Naked City

Austin Stories

With council members Daryl Slusher and Raul Alvarez dissenting, the City Council last week approved zoning for another 300-plus apartments over the recharge zone of the Edwards Aquifer. The council voted 4-2 for MF-4 zoning ("moderate high-density") multifamily at 3226 W. Slaughter. Mayor Pro Tem Jackie Goodman, who had previously voted against the zoning change, was out of town last week attending a housing conference. Though the proposed development meets the requirements of the Save Our Springs Ordinance, the SOS Alliance opposed the zoning, and Slusher likewise argued that single-family or rural-residential zoning would be more appropriate for an area already thick with apartments and traffic congestion. -- Amy Smith

The city's proposed pipeline safety ordinance won an 8-0 endorsement from the Planning Commission Nov. 20, incorporating stricter provisions recommended by the city Environmental Board. This version would restrict new construction within 25 feet of a pipeline easement and require a 500-foot setback for schools, hospitals, daycare centers, and the like. The PC did try to address concerns from pipeline neighbors who complain the rules would make it expensive or impossible to renovate or add onto their homes. The draft ordinance allows for variances when new construction includes safety measures like fireproof building materials; the PC proposed waiving permit fees for affected homeowners to help control expenses. The draft proposal is expected to go before the City Council in December. -- A.S.

If, when hanging around Barton Springs, you think you spot Bill Bunch, you're not seeing things. Several months into his yearlong sabbatical in the Czech Republic, the SOS Alliance executive director is making a brief stop in Austin to run errands, do some research, and brave the oncoming chill by going for dips in his favorite swimming hole. -- Lauri Apple

The votes have been tallied and incumbent Austin Police Assoc. President Mike Sheffield has won a third term as the union's top cop, with nearly 75% of the vote. "I am humbled by the support," he said. "I'm looking forward to continuing on." -- Jordan Smith

Austin's Pliny Fisk III was honored last week for advocating green building before green building was cool. The U.S. Green Building Council recognized Fisk with a Public Service Leadership award at the recent International Green Building Conference in Austin. Fisk -- one of four award recipients, along with New York Gov. George Pataki -- played a key role in establishing the city's trailblazing Green Builder program and co-directs the Center for Maximum Potential Building Systems (www.cmpbs.org). The other co-director of "Max's Pot," Gail Vittori, earned a White House award earlier this month for her work as sustainability consultant for renovations to the Pentagon. -- A.S.

At press time, the office of state Comptroller Carole Keeton Rylander is about to release its final audit of Austin Community College. The comptroller's draft report, released in September, praised ACC's programs but sharply criticized the administration, pointing to breakdowns in communication and trust between ACC faculty and President Richard Fonté and his staff. While ACC responded to the draft with voluminous corrections, advance buzz says the final audit isn't much different. The stakes for ACC are high; the cash-strapped school wants to ask voters next spring to raise its tax rate 3 cents for an additional $16 million in annual revenue. (The current 5-cent ACC tax is the lowest in the state; voters rejected a 1999 attempt to increase the rate.) College trustees are expected to consider a referendum Dec. 2 -- it's not clear how a negative audit will affect either their vote or the reaction of citizens to the ballot measure. Fonté insists he is "personally not an issue" because he's announced his retirement at the end of 2004. "This is about the future of the institution," he told Naked City last week. "We need to come together for the best interests of the college -- as an institution and as a united community." -- Michael King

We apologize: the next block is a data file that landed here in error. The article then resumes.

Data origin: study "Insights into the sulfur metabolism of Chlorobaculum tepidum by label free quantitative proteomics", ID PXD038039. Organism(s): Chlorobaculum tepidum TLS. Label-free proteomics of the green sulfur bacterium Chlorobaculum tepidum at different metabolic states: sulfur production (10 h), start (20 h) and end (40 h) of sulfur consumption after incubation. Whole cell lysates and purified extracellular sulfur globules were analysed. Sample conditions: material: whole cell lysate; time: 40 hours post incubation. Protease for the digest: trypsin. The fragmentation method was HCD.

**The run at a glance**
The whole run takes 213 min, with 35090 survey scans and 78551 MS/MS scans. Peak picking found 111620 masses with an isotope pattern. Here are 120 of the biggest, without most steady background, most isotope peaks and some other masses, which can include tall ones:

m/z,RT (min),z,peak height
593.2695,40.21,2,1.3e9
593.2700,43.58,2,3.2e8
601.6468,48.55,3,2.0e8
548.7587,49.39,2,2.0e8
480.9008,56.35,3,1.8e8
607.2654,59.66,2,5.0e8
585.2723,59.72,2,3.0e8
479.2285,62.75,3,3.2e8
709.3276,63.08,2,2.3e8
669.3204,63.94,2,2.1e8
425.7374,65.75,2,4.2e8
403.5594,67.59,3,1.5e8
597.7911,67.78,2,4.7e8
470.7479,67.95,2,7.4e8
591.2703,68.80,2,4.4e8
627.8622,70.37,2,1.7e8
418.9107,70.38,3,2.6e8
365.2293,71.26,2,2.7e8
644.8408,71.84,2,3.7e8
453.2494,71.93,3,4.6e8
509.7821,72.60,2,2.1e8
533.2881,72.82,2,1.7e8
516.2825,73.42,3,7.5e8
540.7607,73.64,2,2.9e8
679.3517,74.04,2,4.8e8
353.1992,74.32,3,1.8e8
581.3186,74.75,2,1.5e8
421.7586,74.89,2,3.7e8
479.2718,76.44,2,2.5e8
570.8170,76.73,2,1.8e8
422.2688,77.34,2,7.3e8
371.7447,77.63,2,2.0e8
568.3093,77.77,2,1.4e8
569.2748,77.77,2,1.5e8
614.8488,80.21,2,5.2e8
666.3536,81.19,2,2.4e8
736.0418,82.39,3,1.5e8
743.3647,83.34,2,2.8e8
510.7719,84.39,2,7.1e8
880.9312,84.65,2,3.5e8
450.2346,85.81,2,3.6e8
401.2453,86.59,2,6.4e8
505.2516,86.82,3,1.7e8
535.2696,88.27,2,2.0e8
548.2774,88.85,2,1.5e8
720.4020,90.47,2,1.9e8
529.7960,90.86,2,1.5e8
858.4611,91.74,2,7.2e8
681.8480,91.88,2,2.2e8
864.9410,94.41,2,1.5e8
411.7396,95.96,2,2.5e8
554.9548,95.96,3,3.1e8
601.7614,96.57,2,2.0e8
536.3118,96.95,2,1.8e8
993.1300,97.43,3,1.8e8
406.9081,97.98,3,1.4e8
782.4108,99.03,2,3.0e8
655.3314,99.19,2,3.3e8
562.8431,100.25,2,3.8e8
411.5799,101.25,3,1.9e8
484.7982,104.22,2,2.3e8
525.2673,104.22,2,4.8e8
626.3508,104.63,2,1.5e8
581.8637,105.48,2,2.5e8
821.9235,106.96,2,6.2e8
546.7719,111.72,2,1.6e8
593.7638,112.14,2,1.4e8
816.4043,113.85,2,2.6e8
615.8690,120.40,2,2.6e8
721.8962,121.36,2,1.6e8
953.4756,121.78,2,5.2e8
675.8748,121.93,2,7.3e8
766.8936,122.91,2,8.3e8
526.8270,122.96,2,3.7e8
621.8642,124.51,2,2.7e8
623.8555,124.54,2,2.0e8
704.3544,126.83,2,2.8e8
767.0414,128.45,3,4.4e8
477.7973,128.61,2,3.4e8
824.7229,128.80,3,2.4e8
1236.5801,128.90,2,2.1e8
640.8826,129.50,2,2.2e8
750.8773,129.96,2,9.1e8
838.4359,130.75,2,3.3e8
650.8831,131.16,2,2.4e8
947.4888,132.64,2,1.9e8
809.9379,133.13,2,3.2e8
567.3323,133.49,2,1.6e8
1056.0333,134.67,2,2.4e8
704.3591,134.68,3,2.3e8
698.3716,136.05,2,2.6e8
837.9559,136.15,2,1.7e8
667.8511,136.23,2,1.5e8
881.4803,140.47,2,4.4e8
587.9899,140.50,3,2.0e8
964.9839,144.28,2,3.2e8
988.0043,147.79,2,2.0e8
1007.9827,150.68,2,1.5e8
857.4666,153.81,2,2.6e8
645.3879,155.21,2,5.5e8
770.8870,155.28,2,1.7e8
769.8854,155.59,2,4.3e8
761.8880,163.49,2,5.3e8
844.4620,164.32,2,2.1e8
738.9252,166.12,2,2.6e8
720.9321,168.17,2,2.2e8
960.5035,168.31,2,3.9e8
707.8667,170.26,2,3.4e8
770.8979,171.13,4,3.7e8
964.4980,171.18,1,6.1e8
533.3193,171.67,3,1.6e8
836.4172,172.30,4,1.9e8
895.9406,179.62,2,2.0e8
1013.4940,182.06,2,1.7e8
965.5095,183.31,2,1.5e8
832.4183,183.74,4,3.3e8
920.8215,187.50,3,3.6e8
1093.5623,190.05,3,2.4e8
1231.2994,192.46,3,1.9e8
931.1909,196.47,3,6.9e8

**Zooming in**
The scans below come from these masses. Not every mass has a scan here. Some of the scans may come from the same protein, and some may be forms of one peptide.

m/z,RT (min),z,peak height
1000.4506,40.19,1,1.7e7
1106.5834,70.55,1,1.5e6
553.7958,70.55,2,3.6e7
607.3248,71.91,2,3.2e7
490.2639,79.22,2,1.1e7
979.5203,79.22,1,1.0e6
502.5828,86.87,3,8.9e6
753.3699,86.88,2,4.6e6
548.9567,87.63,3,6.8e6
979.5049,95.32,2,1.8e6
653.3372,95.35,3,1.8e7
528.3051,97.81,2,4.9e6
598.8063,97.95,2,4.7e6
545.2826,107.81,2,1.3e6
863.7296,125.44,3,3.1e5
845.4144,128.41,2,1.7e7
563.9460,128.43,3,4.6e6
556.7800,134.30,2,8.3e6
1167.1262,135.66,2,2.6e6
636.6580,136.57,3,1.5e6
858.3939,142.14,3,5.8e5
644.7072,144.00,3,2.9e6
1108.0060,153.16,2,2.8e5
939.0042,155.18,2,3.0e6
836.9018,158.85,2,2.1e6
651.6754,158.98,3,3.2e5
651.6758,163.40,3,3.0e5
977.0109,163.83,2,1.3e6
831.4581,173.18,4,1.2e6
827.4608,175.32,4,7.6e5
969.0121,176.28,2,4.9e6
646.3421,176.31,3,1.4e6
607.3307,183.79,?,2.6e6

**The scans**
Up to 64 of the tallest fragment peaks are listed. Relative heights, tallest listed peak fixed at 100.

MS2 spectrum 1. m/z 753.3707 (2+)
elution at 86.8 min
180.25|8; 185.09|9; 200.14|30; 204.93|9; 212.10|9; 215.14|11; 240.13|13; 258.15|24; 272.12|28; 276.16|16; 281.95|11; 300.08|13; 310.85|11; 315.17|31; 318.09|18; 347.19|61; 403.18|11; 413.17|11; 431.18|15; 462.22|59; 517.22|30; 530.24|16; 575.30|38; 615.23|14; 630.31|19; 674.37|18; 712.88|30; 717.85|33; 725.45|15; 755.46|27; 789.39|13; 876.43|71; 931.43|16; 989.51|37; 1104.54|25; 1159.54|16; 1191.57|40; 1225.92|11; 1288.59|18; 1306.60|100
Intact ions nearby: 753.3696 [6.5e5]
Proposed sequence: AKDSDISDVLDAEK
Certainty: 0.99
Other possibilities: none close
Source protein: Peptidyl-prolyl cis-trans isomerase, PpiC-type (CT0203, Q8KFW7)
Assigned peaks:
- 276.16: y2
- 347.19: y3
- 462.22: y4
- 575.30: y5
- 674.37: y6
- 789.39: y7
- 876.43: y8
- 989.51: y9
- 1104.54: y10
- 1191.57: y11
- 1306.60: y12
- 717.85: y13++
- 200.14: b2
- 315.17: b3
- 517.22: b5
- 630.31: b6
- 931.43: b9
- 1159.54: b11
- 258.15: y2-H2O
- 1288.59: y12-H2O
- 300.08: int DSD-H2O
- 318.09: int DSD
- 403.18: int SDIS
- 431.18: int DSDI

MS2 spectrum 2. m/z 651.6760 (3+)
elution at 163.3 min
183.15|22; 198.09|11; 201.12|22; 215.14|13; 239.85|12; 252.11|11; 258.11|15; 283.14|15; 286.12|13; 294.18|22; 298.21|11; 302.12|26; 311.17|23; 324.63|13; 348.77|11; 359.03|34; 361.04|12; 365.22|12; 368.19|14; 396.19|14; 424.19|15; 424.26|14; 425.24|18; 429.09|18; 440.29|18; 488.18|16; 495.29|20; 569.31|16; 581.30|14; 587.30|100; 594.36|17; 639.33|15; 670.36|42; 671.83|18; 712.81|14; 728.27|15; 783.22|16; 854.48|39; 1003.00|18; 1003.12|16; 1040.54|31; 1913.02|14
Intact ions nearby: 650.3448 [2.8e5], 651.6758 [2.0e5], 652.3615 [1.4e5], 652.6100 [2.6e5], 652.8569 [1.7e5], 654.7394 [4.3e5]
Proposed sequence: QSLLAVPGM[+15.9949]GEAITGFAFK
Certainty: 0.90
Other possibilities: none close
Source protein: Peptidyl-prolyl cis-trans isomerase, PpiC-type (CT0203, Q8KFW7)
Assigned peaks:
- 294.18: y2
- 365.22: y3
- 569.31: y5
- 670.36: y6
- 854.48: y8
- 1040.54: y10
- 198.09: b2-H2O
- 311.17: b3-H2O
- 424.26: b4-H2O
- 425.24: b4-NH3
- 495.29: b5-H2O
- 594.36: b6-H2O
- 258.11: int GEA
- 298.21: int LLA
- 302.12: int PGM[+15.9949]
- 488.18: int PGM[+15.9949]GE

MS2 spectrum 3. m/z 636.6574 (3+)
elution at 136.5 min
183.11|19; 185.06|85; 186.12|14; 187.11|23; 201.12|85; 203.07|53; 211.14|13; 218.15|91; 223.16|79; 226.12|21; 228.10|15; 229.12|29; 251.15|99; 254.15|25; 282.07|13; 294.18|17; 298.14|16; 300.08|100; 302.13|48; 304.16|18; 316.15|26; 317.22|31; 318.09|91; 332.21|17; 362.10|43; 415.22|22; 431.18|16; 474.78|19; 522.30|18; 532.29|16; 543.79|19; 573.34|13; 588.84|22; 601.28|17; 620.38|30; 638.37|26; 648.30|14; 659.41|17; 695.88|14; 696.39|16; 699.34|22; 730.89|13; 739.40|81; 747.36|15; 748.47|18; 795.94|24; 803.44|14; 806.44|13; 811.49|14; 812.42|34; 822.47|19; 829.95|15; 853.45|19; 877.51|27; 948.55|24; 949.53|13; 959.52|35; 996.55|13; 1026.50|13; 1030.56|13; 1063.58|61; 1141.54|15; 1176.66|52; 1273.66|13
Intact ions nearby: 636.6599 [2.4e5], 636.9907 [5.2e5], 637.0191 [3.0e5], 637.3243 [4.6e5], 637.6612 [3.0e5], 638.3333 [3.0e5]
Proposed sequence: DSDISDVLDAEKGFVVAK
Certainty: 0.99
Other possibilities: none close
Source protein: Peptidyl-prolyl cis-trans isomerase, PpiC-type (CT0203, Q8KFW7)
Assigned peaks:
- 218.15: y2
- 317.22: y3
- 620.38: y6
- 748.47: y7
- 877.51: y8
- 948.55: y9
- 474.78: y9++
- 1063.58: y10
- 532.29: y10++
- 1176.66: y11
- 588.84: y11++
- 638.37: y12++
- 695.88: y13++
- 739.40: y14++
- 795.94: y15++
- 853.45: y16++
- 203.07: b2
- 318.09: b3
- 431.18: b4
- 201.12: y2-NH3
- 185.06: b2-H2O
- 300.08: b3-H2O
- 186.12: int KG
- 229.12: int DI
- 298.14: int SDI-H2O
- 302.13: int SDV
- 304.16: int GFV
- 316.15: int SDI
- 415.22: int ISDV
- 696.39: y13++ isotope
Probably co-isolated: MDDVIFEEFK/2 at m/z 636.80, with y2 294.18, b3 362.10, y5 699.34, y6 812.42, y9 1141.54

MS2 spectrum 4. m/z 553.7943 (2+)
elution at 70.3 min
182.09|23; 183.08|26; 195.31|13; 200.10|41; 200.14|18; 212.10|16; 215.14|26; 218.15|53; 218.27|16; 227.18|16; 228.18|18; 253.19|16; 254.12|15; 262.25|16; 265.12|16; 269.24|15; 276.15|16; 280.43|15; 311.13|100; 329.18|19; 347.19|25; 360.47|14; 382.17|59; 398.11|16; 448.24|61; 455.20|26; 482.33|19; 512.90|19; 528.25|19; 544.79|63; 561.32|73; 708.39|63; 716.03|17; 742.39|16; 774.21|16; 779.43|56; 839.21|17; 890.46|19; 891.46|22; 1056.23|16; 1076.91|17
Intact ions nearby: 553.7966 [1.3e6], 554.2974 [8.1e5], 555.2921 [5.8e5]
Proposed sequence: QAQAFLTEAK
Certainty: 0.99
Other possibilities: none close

The city of Dripping Springs was sued for the second time last week over its controversial development agreements with Cypress Realty and MAK Foster. The SOS Alliance claims the city violated the Texas Constitution and the Texas Open Meetings Act in brokering the deals for large-scale multi-use communities in Dripping Springs' extraterritorial jurisdiction. The city was sued earlier this month by the Friendship Alliance neighborhood coalition on similar grounds. SOS attorney Brad Rockwell said the alliance was concerned about "government by deal-making rather than open democracy." SOS also cites an interlocal agreement between Dripping Springs and the city of Austin from the mid-1980s that allows Austin input on development issues in the smaller city's ETJ. Austin officials have never enforced the measure, says Rockwell, "and the lawsuit seeks some of the enforcement of the agreement that Austin has never pursued." -- A.S.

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